The trauma inflicted by the government on this poor little boy was overwhelming for Clarence.

“By the time my mother-in-law got down, he was the most hyperactive, stressed, running around, screaming with cars that she’s ever seen. And the social worker just said, ‘Oh, by the way, he’s wet himself.’”

While the state built its case against Sarah and Josh, their own representatives demonstrated their incompetence to care for the small boy.

The family was able to record the interview, and what they heard was concerning.

“She keeps asking who hit Cal and Clarence or if anybody hurt Cal, and Clarence said, ‘Well, Roman hurt Cal.’ Roman was his best friend. And she said, ‘Oh, Mom hurt Cal? Mom hit Cal?’ And I don’t think it was malicious. It’s just these are people who were trained to find guilt and to find evidence of guilt, and so I think that’s just what she heard.”

Again, Sarah was determined to sustain her optimistic outlook about people being mostly good, but, in this case, the social workers were being forced to operate within a broken system.

Four weeks later, Josh and Sarah finally regained custody of their children, but they still had to fight in court for three more months until the judge dismissed the case and they were finally given full and unrestricted custody.

The family was so shaken by the incident, they moved out of the state as soon as they could.

As for the rib injury, Josh’s mother had a plausible explanation.

A few weeks before the emergency room visit, she was getting Cal out of his car seat when his head began to roll back. To protect the newborn, she squeezed him tightly. A physician had already gone on record saying that the injury could have been from someone squeezing the infant, which backs up the grandmother’s story.

The responsibility to fight back

Josh and Sarah were not going to let this matter go. What happened to the family was not an isolated incident. Across the country, three million children are taken from their families each year by child protective services.

But unlike Josh and Sarah, most lack the resources to fight back.

What floored the parents most was how easy it was for the government to bypass due process and strip parents of their rights without any immediate recourse. And at what cost?  The Sabey children were never in any danger but were then traumatized from the ordeal.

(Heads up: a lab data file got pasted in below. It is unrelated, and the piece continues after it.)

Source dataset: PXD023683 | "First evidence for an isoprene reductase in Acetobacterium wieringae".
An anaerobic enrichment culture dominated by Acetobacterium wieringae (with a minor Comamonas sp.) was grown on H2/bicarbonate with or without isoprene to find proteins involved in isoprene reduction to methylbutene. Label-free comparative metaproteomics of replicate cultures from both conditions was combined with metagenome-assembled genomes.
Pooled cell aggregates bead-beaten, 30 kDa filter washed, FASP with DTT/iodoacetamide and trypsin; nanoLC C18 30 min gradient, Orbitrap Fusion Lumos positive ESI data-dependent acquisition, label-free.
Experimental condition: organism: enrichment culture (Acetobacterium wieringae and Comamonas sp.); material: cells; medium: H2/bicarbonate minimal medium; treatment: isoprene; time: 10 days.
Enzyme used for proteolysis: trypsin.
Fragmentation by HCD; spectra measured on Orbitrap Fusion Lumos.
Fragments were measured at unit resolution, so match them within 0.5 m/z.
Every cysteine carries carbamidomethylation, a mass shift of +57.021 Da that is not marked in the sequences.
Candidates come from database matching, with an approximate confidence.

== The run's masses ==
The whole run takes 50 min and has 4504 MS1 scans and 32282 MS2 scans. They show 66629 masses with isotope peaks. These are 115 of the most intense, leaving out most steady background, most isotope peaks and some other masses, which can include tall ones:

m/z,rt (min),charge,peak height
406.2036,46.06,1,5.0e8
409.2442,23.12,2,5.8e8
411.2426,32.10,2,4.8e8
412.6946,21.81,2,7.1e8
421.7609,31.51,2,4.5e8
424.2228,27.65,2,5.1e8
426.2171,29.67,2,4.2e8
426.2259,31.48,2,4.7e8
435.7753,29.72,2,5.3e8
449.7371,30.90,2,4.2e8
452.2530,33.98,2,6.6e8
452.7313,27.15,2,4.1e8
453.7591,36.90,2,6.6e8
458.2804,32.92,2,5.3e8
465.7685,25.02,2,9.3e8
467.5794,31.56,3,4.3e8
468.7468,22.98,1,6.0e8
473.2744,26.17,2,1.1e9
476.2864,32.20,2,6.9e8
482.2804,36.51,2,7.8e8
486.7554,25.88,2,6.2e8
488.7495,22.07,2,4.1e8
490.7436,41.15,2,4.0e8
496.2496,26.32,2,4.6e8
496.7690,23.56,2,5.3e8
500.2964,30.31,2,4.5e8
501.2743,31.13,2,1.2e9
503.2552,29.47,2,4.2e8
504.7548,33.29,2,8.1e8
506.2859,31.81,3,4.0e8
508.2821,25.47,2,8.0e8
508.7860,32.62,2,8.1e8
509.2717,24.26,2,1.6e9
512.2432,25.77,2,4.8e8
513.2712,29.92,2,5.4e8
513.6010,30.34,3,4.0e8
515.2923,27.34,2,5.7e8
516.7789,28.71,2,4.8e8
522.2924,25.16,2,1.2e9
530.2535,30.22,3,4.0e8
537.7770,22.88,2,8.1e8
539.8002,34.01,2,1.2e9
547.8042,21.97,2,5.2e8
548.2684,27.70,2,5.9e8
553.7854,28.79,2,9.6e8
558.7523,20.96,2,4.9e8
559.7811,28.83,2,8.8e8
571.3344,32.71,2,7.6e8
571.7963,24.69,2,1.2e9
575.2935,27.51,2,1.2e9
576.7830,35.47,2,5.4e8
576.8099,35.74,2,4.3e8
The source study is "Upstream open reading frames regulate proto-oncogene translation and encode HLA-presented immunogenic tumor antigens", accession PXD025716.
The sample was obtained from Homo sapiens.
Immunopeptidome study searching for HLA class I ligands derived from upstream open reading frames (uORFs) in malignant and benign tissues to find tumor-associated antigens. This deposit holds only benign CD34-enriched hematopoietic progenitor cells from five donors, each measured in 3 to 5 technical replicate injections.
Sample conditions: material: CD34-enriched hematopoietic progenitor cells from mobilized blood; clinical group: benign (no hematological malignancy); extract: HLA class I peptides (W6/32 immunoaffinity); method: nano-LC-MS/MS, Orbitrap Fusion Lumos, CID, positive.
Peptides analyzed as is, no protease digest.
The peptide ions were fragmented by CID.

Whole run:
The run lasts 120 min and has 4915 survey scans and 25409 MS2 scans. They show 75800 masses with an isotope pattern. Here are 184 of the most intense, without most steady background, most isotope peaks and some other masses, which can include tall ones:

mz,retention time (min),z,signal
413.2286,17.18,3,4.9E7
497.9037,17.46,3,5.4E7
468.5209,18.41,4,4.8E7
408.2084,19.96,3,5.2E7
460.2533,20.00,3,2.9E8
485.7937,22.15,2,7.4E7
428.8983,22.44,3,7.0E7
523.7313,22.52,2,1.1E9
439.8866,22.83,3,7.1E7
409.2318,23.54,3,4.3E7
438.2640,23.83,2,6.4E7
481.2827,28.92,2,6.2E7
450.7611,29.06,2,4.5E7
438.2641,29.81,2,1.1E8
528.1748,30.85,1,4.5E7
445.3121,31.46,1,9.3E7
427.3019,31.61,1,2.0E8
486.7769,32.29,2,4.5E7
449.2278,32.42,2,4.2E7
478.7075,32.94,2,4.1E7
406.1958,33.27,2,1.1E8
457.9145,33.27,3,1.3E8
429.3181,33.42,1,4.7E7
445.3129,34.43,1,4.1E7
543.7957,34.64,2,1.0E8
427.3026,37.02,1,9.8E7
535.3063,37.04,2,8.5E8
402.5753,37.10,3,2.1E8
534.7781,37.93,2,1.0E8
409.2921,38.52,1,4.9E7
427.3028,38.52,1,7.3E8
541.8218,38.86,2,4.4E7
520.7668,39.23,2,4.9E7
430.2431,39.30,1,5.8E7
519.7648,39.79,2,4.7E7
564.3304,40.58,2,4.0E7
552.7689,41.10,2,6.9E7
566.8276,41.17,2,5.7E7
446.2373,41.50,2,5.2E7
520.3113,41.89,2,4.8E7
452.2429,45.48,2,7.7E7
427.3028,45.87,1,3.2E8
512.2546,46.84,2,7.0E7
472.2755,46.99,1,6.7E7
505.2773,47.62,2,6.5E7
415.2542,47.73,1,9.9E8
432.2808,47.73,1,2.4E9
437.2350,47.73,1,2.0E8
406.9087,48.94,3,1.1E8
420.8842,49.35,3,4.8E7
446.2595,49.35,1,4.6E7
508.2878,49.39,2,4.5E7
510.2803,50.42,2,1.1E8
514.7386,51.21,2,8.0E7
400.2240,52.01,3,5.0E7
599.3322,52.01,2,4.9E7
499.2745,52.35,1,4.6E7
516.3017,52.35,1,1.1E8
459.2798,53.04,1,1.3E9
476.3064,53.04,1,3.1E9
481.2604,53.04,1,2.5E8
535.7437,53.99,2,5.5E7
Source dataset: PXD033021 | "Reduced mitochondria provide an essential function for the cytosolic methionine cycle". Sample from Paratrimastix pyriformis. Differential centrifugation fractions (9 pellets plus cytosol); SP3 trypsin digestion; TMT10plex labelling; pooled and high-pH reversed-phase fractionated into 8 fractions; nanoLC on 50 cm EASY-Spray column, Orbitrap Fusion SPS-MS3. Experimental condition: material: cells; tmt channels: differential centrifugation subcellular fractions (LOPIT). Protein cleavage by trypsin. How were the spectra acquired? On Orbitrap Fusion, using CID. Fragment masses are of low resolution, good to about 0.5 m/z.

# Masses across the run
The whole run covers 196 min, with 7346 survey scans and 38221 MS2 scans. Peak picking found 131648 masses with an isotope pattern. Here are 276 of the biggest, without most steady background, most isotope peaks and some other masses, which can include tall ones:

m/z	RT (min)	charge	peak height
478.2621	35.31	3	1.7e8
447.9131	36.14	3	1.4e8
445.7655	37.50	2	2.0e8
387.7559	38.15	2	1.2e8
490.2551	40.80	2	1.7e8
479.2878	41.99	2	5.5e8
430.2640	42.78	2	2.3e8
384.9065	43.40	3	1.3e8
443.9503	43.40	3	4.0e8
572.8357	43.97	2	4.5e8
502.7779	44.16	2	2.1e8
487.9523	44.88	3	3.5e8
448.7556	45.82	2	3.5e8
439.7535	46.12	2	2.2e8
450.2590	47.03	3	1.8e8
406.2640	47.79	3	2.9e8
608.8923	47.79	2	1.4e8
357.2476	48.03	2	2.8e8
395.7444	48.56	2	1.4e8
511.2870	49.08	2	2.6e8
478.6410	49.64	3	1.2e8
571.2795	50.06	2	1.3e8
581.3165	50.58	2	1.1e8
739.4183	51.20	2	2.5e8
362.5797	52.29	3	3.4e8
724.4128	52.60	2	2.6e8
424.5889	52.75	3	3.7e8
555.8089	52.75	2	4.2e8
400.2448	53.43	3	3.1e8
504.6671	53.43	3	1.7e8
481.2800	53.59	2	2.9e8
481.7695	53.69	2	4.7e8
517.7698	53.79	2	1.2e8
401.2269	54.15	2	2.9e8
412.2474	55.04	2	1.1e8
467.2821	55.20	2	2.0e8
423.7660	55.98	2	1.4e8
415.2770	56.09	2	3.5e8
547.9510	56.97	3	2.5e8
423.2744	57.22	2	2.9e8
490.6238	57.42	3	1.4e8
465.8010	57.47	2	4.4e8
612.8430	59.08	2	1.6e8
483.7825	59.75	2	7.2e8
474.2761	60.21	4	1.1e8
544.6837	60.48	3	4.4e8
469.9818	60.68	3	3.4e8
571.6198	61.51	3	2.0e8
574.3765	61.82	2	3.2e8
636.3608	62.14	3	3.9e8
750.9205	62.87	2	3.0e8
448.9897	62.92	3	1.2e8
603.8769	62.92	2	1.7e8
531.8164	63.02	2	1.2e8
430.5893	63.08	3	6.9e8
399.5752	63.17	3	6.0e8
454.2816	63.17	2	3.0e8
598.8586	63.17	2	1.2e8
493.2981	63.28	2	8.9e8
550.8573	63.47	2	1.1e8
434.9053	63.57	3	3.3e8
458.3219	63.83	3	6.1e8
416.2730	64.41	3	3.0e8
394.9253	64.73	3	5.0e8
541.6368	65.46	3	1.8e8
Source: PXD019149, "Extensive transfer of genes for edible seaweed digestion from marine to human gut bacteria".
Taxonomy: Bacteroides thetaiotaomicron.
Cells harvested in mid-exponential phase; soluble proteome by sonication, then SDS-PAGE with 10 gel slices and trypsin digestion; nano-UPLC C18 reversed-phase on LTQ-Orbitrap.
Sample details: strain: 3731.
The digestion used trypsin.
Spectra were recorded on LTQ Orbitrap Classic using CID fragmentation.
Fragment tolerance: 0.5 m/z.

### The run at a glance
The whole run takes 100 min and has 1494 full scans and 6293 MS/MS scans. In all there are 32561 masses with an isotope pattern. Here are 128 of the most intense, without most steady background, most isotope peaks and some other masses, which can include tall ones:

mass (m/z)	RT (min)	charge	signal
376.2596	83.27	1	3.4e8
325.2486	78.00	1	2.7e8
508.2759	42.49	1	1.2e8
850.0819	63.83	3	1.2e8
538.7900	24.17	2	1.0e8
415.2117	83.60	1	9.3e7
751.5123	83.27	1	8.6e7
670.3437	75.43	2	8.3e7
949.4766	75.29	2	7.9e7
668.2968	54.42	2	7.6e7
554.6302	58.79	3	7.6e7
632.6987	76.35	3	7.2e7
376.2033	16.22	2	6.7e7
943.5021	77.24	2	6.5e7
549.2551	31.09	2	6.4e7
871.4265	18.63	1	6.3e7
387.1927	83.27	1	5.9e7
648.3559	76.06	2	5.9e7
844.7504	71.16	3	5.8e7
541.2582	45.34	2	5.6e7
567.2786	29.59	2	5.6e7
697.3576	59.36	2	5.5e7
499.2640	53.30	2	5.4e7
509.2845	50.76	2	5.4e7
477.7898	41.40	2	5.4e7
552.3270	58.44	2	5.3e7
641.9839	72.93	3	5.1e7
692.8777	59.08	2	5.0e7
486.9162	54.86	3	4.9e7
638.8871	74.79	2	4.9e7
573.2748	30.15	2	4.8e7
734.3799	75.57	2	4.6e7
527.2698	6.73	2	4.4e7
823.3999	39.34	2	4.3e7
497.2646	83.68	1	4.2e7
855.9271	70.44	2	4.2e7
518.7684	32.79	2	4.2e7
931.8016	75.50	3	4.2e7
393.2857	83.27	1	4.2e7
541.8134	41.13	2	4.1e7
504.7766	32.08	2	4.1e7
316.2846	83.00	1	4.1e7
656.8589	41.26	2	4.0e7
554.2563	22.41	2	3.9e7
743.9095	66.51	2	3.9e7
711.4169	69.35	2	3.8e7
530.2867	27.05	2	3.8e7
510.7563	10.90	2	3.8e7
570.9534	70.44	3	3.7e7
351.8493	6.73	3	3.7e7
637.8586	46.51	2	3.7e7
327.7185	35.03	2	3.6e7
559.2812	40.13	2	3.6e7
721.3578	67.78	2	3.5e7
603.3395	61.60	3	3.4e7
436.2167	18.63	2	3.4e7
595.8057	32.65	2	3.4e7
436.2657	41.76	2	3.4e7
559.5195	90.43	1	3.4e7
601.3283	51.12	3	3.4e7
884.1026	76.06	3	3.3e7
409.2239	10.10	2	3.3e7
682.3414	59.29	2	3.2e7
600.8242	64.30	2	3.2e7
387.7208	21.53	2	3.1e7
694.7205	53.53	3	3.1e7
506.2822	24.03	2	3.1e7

Josh and Sarah were lucky. They had family members, some of whom were lawyers, and a support system to help them. They were able to get a hearing within 72 hours, which rarely ever happens.

The system needs to change.

“I’ve always had an overdeveloped sense of justice. It just felt unconstitutional, and you have to do something about that. It’s the Constitution, right? You have to defend the Constitution,” Josh said.

Sarah added, “I feel a real responsibility to do something. It was never, and still is not, my dream to be famous for being accused of child abuse…but somebody has to do something.”

The parents began to speak out, and their story was featured in The Washington Post last summer.

Eventually, they came in contact with Pacific Legal Foundation, who is helping the family challenge the government’s disregard not only for the right of due process but also for its violation of the Fourth and Fourteenth Amendments which protect individuals from warrantless searches and seizures.

Josh and Sarah want to make sure what happened to them can’t happen to other families.

As Josh said:

“We’re an outlier in the sense that we could fight back, but we’re not an outlier in the sense that our kids were taken without a warrant. We’re not an outlier that there’s government overreach going on all the time, that there’s a surveillance economy out there that’s huge and that damages families, millions of families, and doesn’t help them or their kids. We’re an outlier in the sense that we got our kids back.”

Since the Sabeys started speaking out, dozens of families have contacted them to share their own horrific stories.

There are most certainly situations where children need to be protected, and sometimes even removed from their homes, but due process must be followed, and parental rights respected.

The government mustn’t be allowed to take shortcuts, and further safeguards need to be in place to ensure compelling evidence is presented before children are taken from their families. The Sabeys hope that their lawsuit will help make that happen.